John Ben Shepperd was born in Gladewater, Texas, on October 19, 1915, to Alfred Fulton Shepperd and Berthal (Phillips) Shepperd.
Shepperd graduated from the University of Texas in 1938 and received his L.L.B. from the University of Texas School of Law in 1941. While at U.T., Shepperd met Mamie Streiber of Yorktown, Texas. They married in 1938 and had four children, two sons and twin daughters.
Shepperd started his legal career at Kenley, Sharp and Shepperd Law Firm in Longview in 1941. In 1944, he enlisted in the U.S. Army as a private; he was discharged as a 2nd Lt. in 1946.
Shepperd returned to practicing law and also served as the publisher of the Gladewater Tribune in 1948-1949 and as president of the Gregg County Bar Association in 1950.
John Ben Shepperd’s grandfather Ben Phillips served in the Texas House of Representatives in the 1880’s and his father served as a Gregg County Commissioner. Inspired by their example of service, Shepperd became a Commissioner for Gregg County in 1946.
In 1950, at age 34, Shepperd was appointed Texas Secretary of State by Governor Allan Shivers.
In 1952, Shepperd was elected to a two-year term as Texas Attorney General; he was overwhelmingly re-elected in 1954. While serving as Attorney General, Shepperd investigated corruption in South Texas and prosecuted George B. Parr, the “Duke of Duval” County. He investigated the Veterans Land Scandal, prosecuting Commissioner Bascom Giles, and exposed a cigarette tax swindle and illegal raffles of automobiles. Shepperd successfully fought to retain state ownership of off-shore minerals in the Tidelands, the primary revenue stream for the Texas Permanent School Fund.
Shepperd was also served as president of the National Association of Attorneys General.
After moving to Odessa in 1957, Shepperd practiced law as part of the Shepperd and Rodman Law Firm, where his clients included W.D. Noel and his company, El Paso Products. Shepperd also served as a director of many companies including National Western Life Insurance, Blue Cross Blue Shield of Texas, West Texas Gathering Co., Texas Commerce Bank, First State Bank of Gladewater, and Gill Savings in San Antonio.
Shepperd remained active in public life after leaving office, including advising the presidential campaigns of his friend Lyndon B. Johnson.
In addition to his busy professional career, Shepperd was active in cultural programs around the community and throughout the state, leading many committees. He proposed and implemented the Texas Historical Marker Program and created Odessa’s “World’s Largest Jackrabbit.” Today, roadside historical markers cover the state of Texas and large, colorfully painted “Jack Ben Rabbits” have become an Odessa tradition.
Awards and Recognitions
An avid and outstanding member of the Junior Chamber of Commerce (Jaycees), Shepperd served as president of the United States Jaycees in 1947-1948 and was recognized as Mr. Jaycee in 1948, as a Texas Jaycees’ Outstanding Young Texan for 1948, and by the United States Jaycees as one of ten Outstanding Young Men of 1949.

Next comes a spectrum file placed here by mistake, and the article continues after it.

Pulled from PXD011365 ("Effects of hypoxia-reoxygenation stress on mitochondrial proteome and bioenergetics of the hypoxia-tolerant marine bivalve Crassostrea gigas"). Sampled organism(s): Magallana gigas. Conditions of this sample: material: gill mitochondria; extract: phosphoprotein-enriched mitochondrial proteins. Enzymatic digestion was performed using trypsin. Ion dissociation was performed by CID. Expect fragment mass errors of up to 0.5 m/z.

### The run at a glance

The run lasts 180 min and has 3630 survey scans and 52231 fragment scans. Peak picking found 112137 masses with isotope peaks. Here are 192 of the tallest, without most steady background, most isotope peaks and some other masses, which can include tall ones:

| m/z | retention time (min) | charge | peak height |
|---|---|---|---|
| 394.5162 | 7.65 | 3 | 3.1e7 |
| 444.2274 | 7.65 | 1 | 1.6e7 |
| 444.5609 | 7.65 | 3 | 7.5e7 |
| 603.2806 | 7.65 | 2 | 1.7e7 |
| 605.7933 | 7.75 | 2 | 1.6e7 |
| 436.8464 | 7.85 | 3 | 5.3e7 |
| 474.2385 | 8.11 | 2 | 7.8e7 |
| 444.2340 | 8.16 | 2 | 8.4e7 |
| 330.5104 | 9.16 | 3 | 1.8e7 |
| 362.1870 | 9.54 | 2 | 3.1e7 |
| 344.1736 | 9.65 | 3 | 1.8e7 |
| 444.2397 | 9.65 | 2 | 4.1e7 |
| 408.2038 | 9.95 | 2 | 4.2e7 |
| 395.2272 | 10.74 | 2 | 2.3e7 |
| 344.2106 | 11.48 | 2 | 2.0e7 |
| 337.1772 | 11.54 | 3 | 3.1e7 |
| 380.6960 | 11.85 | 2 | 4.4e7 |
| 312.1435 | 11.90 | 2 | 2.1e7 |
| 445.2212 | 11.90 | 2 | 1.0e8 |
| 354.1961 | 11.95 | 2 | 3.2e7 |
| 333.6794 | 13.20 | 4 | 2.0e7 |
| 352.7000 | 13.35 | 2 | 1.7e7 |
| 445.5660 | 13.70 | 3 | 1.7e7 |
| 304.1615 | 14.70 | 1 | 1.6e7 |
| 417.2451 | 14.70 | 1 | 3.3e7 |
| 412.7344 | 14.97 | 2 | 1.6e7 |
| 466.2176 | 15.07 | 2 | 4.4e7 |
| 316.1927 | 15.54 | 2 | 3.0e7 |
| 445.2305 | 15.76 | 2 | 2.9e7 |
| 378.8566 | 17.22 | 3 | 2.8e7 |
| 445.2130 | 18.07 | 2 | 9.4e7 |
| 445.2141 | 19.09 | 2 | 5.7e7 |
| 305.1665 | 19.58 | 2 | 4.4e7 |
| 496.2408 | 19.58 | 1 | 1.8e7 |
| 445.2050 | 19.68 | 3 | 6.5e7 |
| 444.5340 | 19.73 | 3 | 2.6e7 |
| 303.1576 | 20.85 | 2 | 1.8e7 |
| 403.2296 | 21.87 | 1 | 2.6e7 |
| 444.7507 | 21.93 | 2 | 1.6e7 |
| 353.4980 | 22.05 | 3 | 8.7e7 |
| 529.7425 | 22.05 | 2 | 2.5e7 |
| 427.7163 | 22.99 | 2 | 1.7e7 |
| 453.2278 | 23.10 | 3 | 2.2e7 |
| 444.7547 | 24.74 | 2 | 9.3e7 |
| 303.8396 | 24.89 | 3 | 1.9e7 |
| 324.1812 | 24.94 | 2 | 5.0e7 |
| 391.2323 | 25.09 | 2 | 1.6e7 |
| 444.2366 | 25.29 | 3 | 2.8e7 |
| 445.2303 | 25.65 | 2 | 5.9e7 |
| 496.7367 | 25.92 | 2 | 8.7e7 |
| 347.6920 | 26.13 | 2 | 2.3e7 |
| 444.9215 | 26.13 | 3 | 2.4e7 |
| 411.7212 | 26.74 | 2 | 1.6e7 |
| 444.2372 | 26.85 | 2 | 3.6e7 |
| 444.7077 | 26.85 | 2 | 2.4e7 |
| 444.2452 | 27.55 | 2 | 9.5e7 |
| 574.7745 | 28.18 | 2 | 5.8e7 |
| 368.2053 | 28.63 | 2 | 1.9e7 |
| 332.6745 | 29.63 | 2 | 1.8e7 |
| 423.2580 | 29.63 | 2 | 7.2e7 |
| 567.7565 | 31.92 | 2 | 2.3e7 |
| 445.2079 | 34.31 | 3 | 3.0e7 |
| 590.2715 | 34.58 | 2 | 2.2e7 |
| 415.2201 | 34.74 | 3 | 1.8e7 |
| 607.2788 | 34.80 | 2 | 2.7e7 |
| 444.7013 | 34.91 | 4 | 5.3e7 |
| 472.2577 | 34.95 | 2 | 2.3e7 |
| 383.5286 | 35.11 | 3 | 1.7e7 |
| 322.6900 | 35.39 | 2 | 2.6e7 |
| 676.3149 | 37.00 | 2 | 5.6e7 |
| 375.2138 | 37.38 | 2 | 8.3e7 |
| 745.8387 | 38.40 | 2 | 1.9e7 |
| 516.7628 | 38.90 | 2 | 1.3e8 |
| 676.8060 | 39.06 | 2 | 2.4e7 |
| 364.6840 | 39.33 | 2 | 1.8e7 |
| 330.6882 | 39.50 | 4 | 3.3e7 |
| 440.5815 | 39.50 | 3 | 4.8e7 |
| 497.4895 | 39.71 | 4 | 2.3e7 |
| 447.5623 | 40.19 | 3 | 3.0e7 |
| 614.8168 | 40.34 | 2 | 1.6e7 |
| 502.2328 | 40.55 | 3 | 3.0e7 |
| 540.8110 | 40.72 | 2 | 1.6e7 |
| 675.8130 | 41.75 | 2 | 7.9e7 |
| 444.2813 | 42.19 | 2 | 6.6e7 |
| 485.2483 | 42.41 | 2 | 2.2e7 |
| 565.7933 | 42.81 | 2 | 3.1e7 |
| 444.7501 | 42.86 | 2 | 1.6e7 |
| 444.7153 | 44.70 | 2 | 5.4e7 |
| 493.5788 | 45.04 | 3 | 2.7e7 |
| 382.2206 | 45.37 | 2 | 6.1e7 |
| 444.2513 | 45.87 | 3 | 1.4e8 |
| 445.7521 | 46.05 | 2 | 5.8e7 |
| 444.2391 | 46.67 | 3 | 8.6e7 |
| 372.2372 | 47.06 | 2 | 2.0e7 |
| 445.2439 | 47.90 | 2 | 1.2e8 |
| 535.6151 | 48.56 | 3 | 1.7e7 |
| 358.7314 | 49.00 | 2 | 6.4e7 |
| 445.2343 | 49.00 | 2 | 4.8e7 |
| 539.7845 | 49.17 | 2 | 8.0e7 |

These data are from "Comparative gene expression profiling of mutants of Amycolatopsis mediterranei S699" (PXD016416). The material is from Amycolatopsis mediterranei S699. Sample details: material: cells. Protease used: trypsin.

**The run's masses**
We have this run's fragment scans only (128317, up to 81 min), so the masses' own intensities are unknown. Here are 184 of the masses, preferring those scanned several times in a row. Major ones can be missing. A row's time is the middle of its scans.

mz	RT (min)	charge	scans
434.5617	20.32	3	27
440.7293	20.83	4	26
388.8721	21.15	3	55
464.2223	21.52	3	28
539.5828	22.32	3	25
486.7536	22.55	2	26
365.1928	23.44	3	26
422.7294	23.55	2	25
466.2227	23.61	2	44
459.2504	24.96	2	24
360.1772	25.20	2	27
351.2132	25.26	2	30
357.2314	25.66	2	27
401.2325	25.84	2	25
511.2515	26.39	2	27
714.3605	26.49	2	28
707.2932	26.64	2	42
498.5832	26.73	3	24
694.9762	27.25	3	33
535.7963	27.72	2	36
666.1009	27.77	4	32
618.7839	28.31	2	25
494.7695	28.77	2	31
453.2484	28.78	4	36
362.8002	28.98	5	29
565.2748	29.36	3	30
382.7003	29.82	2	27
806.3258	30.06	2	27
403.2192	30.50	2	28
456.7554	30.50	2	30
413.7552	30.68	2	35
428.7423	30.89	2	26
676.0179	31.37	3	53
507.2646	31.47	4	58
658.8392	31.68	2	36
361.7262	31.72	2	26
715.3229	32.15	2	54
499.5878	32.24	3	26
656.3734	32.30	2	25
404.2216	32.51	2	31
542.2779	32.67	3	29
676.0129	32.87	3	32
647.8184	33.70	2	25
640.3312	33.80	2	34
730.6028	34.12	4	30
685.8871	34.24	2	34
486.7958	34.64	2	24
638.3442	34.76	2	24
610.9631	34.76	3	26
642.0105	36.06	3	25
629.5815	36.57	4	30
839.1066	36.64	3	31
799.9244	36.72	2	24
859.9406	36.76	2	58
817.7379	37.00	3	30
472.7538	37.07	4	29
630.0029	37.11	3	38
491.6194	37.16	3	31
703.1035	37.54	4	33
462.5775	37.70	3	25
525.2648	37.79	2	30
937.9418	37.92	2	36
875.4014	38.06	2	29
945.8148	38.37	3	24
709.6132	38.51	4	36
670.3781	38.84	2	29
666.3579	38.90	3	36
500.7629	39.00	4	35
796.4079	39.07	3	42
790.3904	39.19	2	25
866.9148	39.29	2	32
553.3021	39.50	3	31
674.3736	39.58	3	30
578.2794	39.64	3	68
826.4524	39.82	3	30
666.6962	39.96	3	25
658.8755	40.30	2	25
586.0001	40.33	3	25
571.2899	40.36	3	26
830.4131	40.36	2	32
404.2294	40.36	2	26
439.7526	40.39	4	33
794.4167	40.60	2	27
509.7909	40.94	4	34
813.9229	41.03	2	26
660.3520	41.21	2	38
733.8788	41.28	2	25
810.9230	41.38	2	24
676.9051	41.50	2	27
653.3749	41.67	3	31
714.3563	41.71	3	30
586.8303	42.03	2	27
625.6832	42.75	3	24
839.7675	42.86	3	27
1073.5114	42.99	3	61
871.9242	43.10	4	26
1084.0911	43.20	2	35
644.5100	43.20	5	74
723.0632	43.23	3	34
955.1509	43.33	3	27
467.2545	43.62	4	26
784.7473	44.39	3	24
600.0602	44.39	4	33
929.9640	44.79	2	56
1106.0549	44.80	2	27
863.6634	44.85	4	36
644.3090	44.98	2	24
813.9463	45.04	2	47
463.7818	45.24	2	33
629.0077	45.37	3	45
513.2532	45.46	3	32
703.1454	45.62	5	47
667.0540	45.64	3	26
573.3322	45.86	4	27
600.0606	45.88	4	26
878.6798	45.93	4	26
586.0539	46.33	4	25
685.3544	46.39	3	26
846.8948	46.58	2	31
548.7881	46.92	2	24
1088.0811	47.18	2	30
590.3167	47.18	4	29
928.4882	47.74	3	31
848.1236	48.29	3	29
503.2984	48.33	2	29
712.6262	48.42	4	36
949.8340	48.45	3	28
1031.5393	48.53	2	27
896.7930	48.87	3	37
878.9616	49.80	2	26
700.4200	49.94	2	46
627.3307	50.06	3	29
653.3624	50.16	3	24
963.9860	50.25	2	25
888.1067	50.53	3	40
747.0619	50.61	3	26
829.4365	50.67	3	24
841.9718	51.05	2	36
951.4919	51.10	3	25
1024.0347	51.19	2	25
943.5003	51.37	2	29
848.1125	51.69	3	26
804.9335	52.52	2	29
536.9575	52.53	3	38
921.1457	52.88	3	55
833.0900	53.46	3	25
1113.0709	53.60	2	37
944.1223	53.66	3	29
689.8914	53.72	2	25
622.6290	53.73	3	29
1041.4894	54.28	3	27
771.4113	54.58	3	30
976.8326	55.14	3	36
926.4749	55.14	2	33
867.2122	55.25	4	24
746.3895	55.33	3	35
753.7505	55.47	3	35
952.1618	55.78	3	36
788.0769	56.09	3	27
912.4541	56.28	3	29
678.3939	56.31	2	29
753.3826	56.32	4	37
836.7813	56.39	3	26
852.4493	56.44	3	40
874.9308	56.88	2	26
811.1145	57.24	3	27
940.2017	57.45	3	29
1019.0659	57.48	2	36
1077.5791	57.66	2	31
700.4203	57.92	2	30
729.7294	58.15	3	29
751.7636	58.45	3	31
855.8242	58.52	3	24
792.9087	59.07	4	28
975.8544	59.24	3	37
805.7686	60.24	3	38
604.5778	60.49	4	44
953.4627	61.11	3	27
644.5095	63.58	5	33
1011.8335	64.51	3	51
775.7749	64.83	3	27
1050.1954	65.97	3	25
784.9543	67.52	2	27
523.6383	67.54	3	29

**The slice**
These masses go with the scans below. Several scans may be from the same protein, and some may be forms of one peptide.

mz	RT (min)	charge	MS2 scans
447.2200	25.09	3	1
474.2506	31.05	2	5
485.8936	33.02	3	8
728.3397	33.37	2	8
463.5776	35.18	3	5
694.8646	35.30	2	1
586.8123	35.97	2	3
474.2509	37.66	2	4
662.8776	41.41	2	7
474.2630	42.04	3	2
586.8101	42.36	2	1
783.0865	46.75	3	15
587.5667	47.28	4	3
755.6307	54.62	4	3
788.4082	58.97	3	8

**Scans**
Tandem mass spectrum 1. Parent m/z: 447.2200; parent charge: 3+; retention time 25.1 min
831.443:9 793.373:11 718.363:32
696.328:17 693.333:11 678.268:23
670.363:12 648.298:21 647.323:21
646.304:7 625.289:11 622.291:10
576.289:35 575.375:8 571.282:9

Shepperd also received the George Washington Award from Freedoms Foundation at Valley Forge, the Outstanding Texan of 1984 award from the Texas Chambers of Commerce, and the Outstanding West Texan of 1987 award from the West Texas Chamber of Commerce. In 1989, the city of Odessa renamed the John Ben Shepperd Parkway in his honor.
U.T. Permian Basin and the John Ben Shepperd Public Leadership Institute
John Ben Shepperd was a leader of the effort to establish and maintain the University of Texas Permian Basin, culminating with the enrollment of the first thousand students in 1973. In 1985 the John Ben Shepperd Public Leadership Forum was founded in his honor by the Texas Jaycees and UTPB; in 1995, the Texas Legislature created the John Ben Shepperd Public Leadership Institute at the University to carry on the Forum and in other ways to provide leadership education for young Texans.
John Ben Shepperd took every opportunity to awaken Texans to their responsibilities and duties as citizens, and was famous for his pithy admonitions to citizens to participate in public life. His most famous line, “Freedom is Not Free,” is now emblazoned on the Korean War Memorial in Washington, D.C.; that phrase is also the title of a collection of his speeches to young people (he also authored a book on the management of volunteer organizations and found time to write children’s stories). He said:
— “It is time we quit this starry-eyed pipe-dreaming of a panacea that will restore national security, economy, and moral equilibrium. There is one primary force which leads a nation to lasting greatness or to destruction, and that force is the character of its people.”
— “The Federal Government has become a gigantic stock broker who invests the people’s money and too often loses their shirt.”
— “Big government is due to small citizenship.”
–“Being a leader means you have to be a sponge and absorb a lot of insult and ingratitude. It means knowing how to face hard, bitter and unscrupulous opposition with a stiffened spine instead of an arched back. It means having the courage to stand alone in the belief that you are right and the crowd is wrong, and often sacrificing your personal popularity on the altar of self-respect.”
Dr. Robert Brescia’s 2015 book, The Americanism of John Ben Shepperd, describes Shepperd’s love for Texas, freedom, and the American way of life. To purchase a copy, visit the publisher’s website.